A recent study released by the Centers for Disease Control and Prevention fingered produce as the leading cause of food poisoning in the U.S. The study revealed that more than meat, poultry or fish, fruits and vegetables were the No. 1 source of food-borne illness over the 10-year period of the study (although more deaths were attributed to contaminated poultry).
Nearly half of all food poisonings were attributed to produce, the study showed.
Melons pose a particular hazard, according to Michael Doyle, director of the Center for Food Safety at the University of Georgia, because of the cracks and grooves on the skin. That applies to other fruits and vegetables, too.
In the CDC's study, leafy greens like lettuce and spinach were revealed as the worst culprits for food poisoning in the study period, between 1998 and 2008.
Salad greens marked "washed and ready to eat" or "triple-washed" remain an area of debate among food safety experts.
Some experts contend that the triple-washing with chlorine that takes place during processing is enough to kill what bacteria can be killed, and advise against washing bagged greens because the risk of cross-contamination in the home kitchen is a greater concern.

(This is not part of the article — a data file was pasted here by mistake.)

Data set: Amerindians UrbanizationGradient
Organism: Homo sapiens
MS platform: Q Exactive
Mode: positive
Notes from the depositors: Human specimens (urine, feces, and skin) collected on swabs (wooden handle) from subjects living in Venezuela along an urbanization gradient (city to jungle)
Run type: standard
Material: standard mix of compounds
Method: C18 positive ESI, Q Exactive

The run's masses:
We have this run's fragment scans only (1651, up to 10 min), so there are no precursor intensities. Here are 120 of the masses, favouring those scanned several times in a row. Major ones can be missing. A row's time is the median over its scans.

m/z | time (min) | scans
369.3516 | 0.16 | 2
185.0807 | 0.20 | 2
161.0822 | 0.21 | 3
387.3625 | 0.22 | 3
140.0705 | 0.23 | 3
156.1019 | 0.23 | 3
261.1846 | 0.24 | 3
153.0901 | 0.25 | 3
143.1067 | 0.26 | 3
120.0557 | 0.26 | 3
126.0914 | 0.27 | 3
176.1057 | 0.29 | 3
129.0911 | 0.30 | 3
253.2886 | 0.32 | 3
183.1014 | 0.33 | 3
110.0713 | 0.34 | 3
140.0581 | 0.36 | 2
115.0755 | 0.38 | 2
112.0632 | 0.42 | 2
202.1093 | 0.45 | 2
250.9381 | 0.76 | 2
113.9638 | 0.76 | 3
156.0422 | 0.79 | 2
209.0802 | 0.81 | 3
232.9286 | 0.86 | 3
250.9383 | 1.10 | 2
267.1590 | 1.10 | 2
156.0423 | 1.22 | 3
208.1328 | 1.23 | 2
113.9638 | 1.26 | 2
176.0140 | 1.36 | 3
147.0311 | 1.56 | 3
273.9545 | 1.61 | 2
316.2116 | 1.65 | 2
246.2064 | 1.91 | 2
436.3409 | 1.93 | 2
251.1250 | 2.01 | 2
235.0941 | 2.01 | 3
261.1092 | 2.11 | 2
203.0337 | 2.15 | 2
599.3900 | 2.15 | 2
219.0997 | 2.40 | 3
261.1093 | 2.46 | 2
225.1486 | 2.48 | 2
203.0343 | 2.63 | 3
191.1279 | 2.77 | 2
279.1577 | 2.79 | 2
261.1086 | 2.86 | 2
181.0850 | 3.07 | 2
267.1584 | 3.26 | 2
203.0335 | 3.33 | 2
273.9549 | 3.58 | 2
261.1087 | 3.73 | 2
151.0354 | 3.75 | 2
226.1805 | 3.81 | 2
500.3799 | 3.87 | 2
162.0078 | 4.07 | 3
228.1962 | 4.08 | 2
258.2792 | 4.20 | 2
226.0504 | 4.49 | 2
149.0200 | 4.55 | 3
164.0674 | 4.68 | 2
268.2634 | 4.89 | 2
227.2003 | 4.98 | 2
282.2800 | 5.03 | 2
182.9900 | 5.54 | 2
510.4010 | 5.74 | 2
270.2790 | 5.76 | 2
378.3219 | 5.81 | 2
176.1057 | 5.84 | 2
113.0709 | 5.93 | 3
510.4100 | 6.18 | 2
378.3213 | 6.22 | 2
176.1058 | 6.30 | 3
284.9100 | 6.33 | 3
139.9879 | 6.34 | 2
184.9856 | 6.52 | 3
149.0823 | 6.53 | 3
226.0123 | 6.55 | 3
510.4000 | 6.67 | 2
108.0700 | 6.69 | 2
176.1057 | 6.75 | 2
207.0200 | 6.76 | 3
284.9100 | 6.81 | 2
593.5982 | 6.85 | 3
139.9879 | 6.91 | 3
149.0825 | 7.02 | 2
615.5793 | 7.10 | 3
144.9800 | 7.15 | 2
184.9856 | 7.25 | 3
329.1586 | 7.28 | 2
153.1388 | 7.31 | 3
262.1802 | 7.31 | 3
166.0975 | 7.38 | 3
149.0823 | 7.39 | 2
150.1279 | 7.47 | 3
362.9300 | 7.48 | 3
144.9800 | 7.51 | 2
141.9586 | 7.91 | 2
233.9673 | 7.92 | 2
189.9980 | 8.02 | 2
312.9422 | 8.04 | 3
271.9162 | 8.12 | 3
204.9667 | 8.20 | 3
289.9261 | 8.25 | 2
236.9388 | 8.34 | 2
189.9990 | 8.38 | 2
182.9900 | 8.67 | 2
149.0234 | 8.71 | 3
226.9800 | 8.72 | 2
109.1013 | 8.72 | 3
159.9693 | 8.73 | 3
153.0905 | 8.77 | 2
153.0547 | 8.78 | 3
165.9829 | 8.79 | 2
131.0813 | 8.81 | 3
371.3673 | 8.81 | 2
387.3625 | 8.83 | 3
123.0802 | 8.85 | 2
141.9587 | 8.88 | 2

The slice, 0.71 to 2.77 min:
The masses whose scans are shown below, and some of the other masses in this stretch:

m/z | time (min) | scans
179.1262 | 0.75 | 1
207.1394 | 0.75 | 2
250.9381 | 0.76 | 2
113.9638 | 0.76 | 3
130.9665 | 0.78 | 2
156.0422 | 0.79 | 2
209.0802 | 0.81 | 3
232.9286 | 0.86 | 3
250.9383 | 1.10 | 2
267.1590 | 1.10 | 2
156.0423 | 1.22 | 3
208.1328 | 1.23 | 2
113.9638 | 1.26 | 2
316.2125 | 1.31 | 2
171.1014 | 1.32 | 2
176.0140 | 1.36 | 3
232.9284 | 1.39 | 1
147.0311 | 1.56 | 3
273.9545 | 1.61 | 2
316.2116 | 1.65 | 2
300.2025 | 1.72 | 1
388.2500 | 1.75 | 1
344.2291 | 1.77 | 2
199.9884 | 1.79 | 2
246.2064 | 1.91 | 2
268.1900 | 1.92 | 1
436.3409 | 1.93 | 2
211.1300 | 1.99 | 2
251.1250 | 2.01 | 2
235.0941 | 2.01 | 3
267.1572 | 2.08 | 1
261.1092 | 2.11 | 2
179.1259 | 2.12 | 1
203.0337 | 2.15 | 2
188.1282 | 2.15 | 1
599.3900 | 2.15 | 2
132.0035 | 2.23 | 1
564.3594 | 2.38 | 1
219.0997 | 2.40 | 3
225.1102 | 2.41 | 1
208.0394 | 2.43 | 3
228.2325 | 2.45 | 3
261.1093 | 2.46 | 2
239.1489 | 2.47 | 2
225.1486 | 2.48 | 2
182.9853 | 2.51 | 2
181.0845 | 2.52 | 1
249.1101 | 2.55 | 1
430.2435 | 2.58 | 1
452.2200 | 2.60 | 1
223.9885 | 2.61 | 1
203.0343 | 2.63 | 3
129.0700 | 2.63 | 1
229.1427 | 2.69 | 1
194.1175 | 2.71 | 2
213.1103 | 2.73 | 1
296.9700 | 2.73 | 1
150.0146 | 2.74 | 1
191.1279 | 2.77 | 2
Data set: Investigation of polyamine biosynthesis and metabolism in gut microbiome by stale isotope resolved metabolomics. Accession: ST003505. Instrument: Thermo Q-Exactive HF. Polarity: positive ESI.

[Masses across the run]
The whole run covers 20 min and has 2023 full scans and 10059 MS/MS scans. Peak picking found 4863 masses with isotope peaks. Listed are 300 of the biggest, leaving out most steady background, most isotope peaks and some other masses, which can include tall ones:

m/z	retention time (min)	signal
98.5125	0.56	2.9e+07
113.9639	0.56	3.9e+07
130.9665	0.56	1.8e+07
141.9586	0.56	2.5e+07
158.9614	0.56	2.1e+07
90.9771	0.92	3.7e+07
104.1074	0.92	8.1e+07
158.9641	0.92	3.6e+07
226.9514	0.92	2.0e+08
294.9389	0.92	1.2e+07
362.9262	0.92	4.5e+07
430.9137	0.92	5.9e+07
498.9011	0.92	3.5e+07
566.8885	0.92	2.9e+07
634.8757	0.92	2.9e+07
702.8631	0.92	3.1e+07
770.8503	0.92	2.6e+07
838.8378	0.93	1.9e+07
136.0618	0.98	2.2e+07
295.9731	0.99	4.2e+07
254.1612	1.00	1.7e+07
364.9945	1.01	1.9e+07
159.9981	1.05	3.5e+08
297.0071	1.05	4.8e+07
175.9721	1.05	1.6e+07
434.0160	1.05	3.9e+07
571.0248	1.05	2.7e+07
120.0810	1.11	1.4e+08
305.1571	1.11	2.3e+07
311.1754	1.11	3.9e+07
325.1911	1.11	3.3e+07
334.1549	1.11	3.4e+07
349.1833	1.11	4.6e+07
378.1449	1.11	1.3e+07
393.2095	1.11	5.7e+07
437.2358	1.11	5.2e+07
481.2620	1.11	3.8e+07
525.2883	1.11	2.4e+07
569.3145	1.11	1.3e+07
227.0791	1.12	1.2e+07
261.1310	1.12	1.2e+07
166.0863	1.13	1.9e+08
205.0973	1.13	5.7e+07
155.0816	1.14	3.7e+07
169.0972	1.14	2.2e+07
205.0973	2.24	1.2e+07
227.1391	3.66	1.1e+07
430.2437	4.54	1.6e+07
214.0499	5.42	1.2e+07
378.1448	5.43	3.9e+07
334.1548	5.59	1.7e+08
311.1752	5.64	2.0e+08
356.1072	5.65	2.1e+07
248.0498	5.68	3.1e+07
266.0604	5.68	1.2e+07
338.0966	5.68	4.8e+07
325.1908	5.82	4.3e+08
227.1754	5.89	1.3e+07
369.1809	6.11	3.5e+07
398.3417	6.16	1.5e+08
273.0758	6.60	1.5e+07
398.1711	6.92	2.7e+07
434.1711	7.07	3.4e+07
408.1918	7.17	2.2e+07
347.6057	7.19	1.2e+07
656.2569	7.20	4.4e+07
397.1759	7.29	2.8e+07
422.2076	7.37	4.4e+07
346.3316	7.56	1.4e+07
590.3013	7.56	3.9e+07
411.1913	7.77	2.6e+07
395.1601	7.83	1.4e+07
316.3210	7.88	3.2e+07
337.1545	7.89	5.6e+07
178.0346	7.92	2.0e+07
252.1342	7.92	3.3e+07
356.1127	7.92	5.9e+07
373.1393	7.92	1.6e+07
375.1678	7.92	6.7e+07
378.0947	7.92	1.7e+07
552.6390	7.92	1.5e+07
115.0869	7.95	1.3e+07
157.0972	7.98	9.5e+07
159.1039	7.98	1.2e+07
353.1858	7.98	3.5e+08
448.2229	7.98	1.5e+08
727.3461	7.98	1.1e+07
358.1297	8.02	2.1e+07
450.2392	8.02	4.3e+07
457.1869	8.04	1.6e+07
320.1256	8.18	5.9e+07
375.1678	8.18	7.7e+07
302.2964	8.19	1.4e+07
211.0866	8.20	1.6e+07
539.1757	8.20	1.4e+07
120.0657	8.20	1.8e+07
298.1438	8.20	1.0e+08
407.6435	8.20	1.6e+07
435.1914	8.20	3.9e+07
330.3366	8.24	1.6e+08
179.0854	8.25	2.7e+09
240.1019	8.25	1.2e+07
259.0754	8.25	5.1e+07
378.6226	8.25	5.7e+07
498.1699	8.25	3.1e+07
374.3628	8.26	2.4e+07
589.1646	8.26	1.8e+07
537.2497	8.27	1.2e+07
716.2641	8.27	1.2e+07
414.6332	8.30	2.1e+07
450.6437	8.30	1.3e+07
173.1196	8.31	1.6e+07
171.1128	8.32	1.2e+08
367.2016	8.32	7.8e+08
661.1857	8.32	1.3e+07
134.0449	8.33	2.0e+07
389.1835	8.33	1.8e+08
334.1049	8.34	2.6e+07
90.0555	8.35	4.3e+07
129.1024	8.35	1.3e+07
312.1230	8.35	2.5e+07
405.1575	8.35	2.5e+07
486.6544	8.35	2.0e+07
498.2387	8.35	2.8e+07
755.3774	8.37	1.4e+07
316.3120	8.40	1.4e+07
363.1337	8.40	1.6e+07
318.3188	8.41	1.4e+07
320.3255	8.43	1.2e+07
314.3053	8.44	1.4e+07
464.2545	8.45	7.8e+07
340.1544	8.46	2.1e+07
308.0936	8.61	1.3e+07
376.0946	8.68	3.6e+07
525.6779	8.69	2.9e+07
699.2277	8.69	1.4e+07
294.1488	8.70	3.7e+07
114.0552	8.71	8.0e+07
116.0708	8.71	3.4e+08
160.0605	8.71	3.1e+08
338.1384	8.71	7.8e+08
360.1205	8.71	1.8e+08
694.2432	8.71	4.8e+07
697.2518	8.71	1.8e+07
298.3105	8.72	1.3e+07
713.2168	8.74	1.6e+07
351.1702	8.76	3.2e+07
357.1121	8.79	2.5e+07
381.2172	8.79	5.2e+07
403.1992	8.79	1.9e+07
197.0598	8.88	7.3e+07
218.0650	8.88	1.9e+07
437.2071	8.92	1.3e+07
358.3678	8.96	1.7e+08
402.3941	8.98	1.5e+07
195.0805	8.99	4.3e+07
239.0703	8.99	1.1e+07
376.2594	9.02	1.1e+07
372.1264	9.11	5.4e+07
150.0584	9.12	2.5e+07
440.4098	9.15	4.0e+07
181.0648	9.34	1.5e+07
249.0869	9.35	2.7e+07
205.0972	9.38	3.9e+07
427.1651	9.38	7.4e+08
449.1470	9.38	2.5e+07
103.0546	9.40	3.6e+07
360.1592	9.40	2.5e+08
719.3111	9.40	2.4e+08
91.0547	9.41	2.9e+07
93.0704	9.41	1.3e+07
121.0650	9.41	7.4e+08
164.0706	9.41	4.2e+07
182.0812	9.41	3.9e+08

A 2010 study by the Consumers Union, which publishes Consumer Reports, concludes that consumers should wash all bagged or boxed lettuce and greens - even those marked prewashed or triple-washed - before consuming.
Despite his concerns, Doyle said the chances of getting ill from eating bagged lettuce, whether washed or not, remains fairly small.
"The reality of it is, the odds are in your favor," he said, noting that less than 1 percent of bagged salad greens are contaminated. "But even if it was one-tenth of a percent, when you multiply that times billions of bags sold, it's still a significant number," Doyle added.